I've just finished this magisterial autobiography. Now I wish I would have read it when it was published in the 1990s--and certainly before I visited South Africa to speak twelve years ago. The Boston Globe suggested that this book should be read by every person alive, and I certainly agree. In my own lifetime of reading, I cannot recall a more important book or a more humane, compassionate book that tells us more about servant leadership, the human spirit, and the power of empathy and redemption. I do have a couple of qualms. I wish Mandela would have addressed (if only briefly) the Sullivan Principles, the 1994 genocide in Rwanda, and his own regard for Thabo Mbeki, who eventually succeeded him as president. Also, because this book was published in the mid-1990s, it couldn't discuss his tenure as president, or the vital role played by the Truth and Reconciliation Commission, or Robert Mugabe's tyranny and the popular support for Morgan Tsvangirai in neighboring Zimbabwe, which became clear a few years later. But these are only qualms. All in all, "Long Walk to Freedom" is indeed a book that everyone (and especially anyone who aspires to lead) should read. (*****)
Tim Sanders: Love Is the Killer App: How to Win Business and Influence Friends
Tim Sanders, a former Yahoo! executive, offers a lively and compelling antidote to business as cutthroat, take-no-prisoners competition. He calls for more compassion, more cooperation, and more collaboration in the workplace, and he presents a compelling business and moral case for it.
Chip Heath and Dan Heath: Made to Stick: Why Some Ideas Survive and Others Die
This breezy read is jam-packed with astute observations and clever suggestions for better communication.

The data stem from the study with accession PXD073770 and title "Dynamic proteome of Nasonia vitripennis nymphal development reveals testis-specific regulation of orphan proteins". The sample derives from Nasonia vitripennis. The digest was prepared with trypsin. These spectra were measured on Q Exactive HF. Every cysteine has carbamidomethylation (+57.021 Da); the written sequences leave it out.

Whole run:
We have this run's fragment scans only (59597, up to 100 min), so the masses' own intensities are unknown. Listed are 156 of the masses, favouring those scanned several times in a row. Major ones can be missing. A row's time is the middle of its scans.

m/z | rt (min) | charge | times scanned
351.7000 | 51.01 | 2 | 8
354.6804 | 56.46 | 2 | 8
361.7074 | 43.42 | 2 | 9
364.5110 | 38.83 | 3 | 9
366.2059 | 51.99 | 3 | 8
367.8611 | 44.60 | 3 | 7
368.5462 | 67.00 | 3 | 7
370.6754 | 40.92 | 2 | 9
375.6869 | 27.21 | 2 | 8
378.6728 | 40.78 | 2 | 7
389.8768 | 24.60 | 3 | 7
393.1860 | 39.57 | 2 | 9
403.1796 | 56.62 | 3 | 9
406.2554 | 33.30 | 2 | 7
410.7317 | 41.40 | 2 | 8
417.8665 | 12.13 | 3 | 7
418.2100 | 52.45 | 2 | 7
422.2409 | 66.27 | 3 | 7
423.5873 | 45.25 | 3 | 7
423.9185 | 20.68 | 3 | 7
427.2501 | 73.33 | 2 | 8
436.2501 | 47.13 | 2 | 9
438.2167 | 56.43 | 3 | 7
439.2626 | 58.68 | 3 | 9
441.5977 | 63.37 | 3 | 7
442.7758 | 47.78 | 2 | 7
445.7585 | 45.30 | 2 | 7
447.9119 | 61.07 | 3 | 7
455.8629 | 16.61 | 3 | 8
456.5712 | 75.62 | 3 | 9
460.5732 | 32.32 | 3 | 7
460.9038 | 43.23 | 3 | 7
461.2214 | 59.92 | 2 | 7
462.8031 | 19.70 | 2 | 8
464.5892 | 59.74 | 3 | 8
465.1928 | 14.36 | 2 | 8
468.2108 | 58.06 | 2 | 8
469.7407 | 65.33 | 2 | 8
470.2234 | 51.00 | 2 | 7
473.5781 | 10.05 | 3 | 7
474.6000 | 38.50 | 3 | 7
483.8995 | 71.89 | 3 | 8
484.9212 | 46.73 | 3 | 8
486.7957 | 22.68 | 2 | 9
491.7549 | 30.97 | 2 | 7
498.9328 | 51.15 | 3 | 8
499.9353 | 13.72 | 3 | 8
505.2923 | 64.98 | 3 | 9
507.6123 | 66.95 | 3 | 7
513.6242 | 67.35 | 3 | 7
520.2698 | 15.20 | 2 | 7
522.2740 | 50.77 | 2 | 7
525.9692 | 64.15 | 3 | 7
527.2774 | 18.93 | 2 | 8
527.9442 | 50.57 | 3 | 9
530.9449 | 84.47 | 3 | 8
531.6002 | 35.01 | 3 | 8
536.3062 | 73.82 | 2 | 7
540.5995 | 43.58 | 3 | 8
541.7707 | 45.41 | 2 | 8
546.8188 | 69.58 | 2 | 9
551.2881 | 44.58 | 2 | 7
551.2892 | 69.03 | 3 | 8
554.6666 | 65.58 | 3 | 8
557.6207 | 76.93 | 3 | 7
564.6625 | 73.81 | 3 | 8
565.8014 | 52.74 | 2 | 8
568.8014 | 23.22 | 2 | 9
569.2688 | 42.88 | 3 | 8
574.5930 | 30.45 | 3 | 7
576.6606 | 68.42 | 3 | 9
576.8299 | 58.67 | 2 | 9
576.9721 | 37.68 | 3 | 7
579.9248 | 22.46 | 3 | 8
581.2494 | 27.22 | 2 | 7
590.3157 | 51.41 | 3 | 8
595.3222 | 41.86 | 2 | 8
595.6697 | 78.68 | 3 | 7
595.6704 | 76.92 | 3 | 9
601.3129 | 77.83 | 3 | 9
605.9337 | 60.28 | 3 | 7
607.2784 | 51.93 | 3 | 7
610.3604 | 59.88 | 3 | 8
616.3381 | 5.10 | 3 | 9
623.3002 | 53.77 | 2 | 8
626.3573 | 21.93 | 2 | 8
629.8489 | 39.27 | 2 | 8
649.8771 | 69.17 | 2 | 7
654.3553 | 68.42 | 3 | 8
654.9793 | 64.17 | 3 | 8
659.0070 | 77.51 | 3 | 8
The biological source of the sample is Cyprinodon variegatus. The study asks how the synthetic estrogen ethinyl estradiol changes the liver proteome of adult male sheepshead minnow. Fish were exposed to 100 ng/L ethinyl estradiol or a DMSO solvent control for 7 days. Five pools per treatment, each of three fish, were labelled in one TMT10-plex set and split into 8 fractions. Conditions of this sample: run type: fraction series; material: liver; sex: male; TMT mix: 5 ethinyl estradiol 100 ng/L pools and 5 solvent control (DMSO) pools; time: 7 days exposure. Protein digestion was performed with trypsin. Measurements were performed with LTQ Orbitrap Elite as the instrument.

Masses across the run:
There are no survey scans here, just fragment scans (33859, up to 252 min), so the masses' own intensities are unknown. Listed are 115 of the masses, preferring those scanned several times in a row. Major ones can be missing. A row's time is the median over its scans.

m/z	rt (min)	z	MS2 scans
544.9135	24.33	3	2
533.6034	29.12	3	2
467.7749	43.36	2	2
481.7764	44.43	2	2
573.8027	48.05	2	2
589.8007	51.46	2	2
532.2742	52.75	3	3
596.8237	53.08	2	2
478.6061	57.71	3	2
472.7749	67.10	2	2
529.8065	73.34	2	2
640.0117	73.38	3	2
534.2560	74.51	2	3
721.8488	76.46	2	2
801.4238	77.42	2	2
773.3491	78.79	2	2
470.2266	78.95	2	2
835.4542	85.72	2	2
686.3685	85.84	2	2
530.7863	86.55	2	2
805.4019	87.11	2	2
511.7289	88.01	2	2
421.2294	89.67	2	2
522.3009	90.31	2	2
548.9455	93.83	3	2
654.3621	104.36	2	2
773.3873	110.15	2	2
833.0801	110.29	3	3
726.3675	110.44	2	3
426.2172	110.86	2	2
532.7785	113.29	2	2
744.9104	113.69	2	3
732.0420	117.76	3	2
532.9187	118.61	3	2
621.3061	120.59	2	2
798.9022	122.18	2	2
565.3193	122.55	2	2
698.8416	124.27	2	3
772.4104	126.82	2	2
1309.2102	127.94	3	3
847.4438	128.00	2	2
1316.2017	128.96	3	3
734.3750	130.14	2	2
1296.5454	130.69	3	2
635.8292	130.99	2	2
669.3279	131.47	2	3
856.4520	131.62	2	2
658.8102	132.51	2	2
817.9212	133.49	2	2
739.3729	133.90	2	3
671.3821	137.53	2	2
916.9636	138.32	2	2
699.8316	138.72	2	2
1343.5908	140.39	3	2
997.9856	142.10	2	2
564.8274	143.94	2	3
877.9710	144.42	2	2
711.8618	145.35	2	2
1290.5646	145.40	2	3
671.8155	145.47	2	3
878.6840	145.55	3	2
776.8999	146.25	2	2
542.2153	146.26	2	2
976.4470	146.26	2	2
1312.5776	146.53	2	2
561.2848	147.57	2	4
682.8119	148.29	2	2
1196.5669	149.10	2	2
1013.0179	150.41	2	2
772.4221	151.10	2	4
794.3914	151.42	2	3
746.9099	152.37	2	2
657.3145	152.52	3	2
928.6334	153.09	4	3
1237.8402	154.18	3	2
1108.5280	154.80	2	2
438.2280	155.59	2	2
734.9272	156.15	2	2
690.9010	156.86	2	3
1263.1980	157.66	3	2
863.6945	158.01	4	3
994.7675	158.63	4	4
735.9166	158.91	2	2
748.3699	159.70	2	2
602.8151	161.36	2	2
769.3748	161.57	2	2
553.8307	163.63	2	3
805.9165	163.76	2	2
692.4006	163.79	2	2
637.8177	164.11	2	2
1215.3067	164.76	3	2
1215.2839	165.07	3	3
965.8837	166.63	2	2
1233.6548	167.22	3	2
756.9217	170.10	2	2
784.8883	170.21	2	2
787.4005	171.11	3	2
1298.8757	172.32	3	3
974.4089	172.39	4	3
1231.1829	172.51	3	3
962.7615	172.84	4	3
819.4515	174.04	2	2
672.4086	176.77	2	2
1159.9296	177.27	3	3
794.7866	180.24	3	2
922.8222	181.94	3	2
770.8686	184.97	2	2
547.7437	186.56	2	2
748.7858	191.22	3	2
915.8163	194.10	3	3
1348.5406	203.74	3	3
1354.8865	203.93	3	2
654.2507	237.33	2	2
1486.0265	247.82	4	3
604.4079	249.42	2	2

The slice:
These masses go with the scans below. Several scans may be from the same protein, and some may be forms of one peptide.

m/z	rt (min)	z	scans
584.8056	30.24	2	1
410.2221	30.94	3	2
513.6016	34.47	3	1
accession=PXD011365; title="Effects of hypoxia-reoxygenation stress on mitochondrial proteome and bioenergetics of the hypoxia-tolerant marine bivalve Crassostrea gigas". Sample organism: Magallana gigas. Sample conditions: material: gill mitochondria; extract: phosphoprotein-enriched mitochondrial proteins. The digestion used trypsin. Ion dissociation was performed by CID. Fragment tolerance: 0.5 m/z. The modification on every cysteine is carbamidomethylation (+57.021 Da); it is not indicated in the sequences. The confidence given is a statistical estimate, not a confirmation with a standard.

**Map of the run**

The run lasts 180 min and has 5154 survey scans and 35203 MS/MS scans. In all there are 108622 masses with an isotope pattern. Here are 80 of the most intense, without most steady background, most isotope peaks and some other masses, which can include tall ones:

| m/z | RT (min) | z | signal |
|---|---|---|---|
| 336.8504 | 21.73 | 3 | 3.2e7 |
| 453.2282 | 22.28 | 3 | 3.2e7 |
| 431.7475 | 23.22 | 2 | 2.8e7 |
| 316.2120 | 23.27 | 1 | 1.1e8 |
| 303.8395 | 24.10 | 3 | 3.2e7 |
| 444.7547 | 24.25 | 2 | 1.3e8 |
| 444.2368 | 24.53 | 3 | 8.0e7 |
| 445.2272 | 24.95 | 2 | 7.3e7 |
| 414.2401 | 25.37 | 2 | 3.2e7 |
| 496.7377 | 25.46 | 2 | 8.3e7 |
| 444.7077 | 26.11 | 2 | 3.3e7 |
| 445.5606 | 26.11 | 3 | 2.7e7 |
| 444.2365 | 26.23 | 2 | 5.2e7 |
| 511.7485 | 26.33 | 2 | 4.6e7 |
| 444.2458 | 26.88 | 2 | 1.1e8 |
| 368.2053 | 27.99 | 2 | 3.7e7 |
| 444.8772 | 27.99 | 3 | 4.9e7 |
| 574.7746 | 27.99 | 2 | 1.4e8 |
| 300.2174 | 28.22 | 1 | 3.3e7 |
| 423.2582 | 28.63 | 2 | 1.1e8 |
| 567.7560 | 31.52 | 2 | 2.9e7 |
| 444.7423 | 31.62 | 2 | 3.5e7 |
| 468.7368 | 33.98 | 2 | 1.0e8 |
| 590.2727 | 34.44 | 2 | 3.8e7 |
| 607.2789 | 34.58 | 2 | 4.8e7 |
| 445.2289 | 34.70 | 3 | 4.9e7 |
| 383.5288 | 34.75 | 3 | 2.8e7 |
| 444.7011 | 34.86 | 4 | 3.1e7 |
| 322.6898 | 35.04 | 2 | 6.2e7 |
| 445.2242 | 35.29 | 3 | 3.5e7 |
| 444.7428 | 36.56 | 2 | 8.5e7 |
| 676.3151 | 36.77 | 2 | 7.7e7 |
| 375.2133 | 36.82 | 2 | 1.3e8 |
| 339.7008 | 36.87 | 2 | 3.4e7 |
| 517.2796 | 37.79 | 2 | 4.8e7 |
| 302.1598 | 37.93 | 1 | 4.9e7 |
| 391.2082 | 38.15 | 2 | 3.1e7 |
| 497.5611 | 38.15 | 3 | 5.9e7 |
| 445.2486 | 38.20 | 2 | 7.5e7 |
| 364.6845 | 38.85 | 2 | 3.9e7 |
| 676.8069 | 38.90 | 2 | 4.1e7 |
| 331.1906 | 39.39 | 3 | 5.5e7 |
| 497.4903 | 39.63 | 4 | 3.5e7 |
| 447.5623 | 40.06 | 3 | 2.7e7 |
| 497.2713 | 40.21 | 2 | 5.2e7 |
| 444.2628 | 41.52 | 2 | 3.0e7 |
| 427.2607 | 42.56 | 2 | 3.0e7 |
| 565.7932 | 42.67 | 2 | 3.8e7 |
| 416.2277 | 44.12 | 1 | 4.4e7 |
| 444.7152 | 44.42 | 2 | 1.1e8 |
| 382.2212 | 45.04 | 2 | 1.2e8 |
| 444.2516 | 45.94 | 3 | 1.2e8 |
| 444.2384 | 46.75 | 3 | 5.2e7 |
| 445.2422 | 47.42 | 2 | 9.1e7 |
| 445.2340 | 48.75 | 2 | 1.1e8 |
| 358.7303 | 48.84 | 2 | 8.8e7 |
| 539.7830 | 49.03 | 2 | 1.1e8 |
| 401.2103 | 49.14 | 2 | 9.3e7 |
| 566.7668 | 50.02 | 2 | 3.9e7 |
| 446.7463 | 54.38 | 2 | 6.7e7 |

Viktor E. Frankl: Man's Search for Meaning
What can you say about a book that has sold 12 million copies? Anyone who is serious about leading a life of soulful meaning must read this book. 'Nuff said.
Albert Mehrabian: Nonverbal Communication
Both the nature and the impact of nonverbal communication are frequently misunderstood. This book has the original science. Before you parrot the counterfeit currency that 55 percent of all interpersonal communication is a function of body language and facial expression, another 38 percent a function of tone of voice, and only 7 percent from words, read this book.
John W. Gardner: On Leadership
I first read this book in graduate school almost 20 years ago, and I continue returning to it for timeless wisdom on leadership.
Edgar H. Schein: Organizational Culture and Leadership
Edgar Schein's name is synonymous with the work he explores in this seminal book. This book is mandatory reading.
Susan Cain: Quiet: The Power of Introverts in a World That Can't Stop Talking
Susan Cain's exploration of introverts and introversion is particularly relevant to leaders of large, complex organizations, for many if not most of them are introverts themselves in a culture that places outsize value on extroversion, and all leaders are seeking to lead large numbers of introverts toward a common destination. The book is marvelous, and its appendices of lists and suggestions are especially valuable.